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Cancer vaccine possible for children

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Cancer vaccine possible for children
Julie Robotham, Medical Editor
June 10, 2006

PREADOLESCENT girls could be immunised against cervical cancer in a
national school-based program from as early as next February after the
federal Health Department confirmed that it was about to approve a

A department spokeswoman, Kay McNiece, said the Australian Drug
Evaluation Committee had recommended the vaccine Gardasil, pioneered by
the Australian of the Year, Professor Ian Frazer. That means doctors
will be allowed to prescribe it as soon as the department's Therapeutic
Goods Administration gives final approval to dose information and
warnings on its packaging.

The department had already begun discussions with the vaccine's
manufacturer about a national program, Ms McNiece said. This would be
subject to cabinet approval.

Recommended for girls over nine and women up to 26, Gardasil protects
against strains of the human papilloma virus that together cause
two-thirds of cervical cancer cases. Scientists believe it will be most
effective in childhood, before exposure to the common sexually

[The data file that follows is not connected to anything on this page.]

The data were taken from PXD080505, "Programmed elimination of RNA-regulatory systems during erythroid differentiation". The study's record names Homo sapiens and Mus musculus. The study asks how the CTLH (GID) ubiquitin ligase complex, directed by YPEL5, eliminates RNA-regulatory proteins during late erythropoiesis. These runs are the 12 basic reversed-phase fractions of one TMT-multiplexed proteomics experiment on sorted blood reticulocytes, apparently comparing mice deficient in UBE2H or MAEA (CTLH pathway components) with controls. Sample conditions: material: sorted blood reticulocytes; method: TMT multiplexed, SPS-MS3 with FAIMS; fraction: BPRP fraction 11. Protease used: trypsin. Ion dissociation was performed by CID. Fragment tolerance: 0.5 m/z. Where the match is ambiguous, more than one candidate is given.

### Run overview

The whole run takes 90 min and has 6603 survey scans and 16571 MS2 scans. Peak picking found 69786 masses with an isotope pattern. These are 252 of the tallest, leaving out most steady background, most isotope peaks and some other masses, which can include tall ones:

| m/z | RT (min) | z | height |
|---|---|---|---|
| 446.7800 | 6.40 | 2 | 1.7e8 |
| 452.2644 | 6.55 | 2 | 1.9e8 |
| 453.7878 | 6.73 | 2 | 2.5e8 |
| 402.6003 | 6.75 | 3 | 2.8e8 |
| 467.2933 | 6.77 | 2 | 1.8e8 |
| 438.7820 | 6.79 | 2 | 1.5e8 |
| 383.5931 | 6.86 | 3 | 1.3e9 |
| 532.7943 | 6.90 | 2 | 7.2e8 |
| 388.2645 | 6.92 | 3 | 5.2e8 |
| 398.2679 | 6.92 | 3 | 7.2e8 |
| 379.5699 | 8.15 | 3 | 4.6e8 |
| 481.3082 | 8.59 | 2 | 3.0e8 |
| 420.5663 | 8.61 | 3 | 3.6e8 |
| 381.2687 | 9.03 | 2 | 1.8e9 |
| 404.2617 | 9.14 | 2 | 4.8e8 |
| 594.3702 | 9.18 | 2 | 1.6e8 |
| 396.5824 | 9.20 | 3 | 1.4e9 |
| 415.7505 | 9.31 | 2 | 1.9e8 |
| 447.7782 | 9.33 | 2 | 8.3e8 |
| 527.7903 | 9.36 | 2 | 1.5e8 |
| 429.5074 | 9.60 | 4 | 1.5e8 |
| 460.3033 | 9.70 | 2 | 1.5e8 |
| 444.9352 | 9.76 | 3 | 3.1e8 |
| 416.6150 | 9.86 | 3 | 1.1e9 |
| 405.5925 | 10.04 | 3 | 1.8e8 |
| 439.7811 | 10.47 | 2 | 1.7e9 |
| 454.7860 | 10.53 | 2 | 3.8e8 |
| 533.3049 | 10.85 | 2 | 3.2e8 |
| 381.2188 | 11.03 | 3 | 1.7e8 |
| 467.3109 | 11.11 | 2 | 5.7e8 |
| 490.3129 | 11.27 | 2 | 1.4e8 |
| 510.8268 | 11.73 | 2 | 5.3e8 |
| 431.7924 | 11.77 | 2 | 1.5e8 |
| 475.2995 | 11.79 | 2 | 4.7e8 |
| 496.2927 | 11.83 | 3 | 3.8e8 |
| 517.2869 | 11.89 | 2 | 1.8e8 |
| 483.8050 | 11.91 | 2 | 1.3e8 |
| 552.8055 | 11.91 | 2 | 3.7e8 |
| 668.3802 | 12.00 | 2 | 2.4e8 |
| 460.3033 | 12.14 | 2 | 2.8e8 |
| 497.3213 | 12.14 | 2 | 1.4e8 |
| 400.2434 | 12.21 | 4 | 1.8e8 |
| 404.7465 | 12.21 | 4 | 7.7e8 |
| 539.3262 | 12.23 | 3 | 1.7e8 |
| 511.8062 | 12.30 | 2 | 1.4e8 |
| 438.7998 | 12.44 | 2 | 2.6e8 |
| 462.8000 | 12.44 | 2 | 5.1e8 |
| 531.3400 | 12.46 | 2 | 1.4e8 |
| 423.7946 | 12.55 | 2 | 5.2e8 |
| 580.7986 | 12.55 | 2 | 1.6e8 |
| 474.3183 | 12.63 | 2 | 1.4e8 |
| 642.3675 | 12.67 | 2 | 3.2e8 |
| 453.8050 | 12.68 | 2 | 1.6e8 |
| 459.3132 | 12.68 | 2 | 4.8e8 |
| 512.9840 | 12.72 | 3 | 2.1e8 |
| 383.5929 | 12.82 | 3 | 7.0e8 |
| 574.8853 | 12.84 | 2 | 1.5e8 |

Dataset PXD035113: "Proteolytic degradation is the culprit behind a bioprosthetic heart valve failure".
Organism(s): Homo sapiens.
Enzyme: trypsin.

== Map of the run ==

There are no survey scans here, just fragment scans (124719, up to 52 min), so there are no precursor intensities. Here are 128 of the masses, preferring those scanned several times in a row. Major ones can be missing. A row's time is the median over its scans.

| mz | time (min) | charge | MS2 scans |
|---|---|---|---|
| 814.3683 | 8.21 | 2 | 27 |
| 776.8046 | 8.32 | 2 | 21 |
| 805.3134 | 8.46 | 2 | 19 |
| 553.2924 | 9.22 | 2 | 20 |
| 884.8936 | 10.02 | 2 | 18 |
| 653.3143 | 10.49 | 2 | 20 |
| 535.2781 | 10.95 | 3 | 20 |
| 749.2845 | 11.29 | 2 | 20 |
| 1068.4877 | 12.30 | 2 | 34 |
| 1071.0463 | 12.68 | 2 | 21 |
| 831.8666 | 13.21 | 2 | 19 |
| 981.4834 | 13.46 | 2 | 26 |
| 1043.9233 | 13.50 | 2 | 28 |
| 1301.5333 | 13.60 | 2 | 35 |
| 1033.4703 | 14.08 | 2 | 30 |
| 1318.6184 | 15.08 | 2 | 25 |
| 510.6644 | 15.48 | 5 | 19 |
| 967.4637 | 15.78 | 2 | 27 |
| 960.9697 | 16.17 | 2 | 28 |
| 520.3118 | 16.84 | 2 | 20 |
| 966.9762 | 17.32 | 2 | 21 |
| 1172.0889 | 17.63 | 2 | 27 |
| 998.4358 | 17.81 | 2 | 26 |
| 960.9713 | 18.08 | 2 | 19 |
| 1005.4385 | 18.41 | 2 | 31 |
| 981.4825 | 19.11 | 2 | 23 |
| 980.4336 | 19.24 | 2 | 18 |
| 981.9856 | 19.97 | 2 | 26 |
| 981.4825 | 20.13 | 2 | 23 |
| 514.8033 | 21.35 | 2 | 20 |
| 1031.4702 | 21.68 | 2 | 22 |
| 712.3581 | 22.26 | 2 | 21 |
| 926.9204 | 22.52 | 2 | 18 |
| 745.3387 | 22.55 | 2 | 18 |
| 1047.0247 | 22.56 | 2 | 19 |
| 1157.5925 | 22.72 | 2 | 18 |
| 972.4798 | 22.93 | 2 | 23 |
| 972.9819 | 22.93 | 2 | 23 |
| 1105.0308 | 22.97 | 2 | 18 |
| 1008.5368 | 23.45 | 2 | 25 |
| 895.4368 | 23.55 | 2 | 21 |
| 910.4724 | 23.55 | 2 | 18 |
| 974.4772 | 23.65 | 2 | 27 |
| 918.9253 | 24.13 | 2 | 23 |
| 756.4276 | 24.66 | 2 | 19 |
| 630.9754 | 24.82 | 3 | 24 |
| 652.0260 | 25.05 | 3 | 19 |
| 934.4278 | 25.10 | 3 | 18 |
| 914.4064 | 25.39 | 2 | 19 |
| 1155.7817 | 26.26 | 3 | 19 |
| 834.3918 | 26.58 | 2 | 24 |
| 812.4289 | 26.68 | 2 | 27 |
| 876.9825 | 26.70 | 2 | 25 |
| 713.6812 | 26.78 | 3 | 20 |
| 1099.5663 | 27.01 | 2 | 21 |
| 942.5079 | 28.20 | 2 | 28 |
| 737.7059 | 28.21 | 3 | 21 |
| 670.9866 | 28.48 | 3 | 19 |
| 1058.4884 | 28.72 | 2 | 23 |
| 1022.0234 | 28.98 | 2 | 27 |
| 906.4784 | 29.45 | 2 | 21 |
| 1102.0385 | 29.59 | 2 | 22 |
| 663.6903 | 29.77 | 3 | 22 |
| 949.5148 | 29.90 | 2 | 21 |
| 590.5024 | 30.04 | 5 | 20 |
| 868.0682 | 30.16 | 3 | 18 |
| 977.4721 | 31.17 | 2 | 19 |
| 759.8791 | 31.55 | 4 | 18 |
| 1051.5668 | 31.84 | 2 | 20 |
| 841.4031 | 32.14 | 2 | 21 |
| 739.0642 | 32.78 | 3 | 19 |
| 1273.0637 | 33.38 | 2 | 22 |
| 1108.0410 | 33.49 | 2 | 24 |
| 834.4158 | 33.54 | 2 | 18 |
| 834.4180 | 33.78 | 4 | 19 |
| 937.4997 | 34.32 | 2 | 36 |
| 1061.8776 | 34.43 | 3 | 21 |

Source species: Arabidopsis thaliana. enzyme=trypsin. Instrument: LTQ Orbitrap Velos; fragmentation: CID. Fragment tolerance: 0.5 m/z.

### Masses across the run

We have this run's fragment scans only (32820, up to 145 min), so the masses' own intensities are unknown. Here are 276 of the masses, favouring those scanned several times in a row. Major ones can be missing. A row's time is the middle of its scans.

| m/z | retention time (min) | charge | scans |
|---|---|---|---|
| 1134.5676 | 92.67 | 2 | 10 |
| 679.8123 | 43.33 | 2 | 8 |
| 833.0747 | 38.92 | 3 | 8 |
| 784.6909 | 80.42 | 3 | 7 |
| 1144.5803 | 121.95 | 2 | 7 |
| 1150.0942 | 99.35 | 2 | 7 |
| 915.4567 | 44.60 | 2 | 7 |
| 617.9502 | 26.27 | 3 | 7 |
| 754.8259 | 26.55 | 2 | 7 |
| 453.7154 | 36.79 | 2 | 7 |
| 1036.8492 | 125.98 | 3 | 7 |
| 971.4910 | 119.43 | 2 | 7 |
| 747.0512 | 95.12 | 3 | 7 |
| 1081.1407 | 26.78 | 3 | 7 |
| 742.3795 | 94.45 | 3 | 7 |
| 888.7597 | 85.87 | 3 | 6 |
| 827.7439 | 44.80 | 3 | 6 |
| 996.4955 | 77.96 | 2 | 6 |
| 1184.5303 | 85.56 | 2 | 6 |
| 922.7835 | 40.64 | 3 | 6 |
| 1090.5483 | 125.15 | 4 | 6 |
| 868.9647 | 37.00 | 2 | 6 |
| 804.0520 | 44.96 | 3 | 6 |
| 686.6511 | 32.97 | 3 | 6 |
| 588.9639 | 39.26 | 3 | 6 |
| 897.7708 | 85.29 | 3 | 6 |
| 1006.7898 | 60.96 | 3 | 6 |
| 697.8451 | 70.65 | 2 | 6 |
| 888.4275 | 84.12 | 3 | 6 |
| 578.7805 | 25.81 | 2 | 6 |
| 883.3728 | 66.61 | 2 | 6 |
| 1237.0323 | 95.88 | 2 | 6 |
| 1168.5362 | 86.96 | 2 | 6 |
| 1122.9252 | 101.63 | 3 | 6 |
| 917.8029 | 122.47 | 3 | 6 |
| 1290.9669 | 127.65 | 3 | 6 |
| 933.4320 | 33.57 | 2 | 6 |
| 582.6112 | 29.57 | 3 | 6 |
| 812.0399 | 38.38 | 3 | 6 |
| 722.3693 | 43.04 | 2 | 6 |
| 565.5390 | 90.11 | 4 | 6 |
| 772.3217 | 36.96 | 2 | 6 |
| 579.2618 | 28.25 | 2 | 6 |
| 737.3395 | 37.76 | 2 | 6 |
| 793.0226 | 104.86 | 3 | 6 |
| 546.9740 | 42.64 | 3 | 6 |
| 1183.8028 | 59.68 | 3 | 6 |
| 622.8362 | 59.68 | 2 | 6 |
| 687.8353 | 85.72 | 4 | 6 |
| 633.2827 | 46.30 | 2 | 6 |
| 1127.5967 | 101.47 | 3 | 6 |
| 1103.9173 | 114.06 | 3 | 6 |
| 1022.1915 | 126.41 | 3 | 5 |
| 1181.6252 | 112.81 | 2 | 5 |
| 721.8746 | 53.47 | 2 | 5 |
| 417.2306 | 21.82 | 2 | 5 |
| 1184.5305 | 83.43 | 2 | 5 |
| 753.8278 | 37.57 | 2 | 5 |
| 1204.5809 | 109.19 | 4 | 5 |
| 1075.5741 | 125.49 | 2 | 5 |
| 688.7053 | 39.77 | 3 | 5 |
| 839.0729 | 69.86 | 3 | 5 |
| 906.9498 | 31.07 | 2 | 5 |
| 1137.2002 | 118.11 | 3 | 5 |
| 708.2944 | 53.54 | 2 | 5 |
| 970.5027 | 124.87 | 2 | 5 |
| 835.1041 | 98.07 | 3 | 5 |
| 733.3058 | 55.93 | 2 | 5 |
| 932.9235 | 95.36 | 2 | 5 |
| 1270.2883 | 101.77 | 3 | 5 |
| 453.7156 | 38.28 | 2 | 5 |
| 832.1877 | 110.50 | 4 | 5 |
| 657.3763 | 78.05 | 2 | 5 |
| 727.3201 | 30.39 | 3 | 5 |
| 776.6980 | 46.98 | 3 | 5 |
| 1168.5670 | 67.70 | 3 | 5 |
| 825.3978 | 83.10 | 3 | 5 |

transmitted virus, which is usually harmless.

Rachel David, the director of public affairs at CSL Ltd, which holds
the licence to sell Gardasil in Australia, said the company had
proposed a national program in late primary school and a catch-up
program for high school students. Subject to agreement on government
subsidies, that could start in the 2007 school year, she said. In the
meantime, the vaccine would be available only through GPs, with women
or parents bearing the full cost. In the US the three jabs will cost
$US360 ($484), it was announced yesterday following Gardasil's approval
there by the Food and Drug Administration.

However, Dr David said the price would be lower here, and suggested it
could be around $300.

The president of the Public Health Association of Australia, Cathy
Mead, said: "If it was that price and only in the private sector, I
wouldn't expect there to be much take-up at all."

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My apologies .. somehow i started off at the nz.comp unintentionally

It is great news but not specifically comp news and for that i do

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The Other Guy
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goodfella wrote:
> Cancer vaccine possible for children
> Julie Robotham, Medical Editor
> June 10, 2006

This is NOT a cancer vaccine, it protects against HPV. HPV is very
common, and is not only sexually transmitted as the article suggests.

The Other Guy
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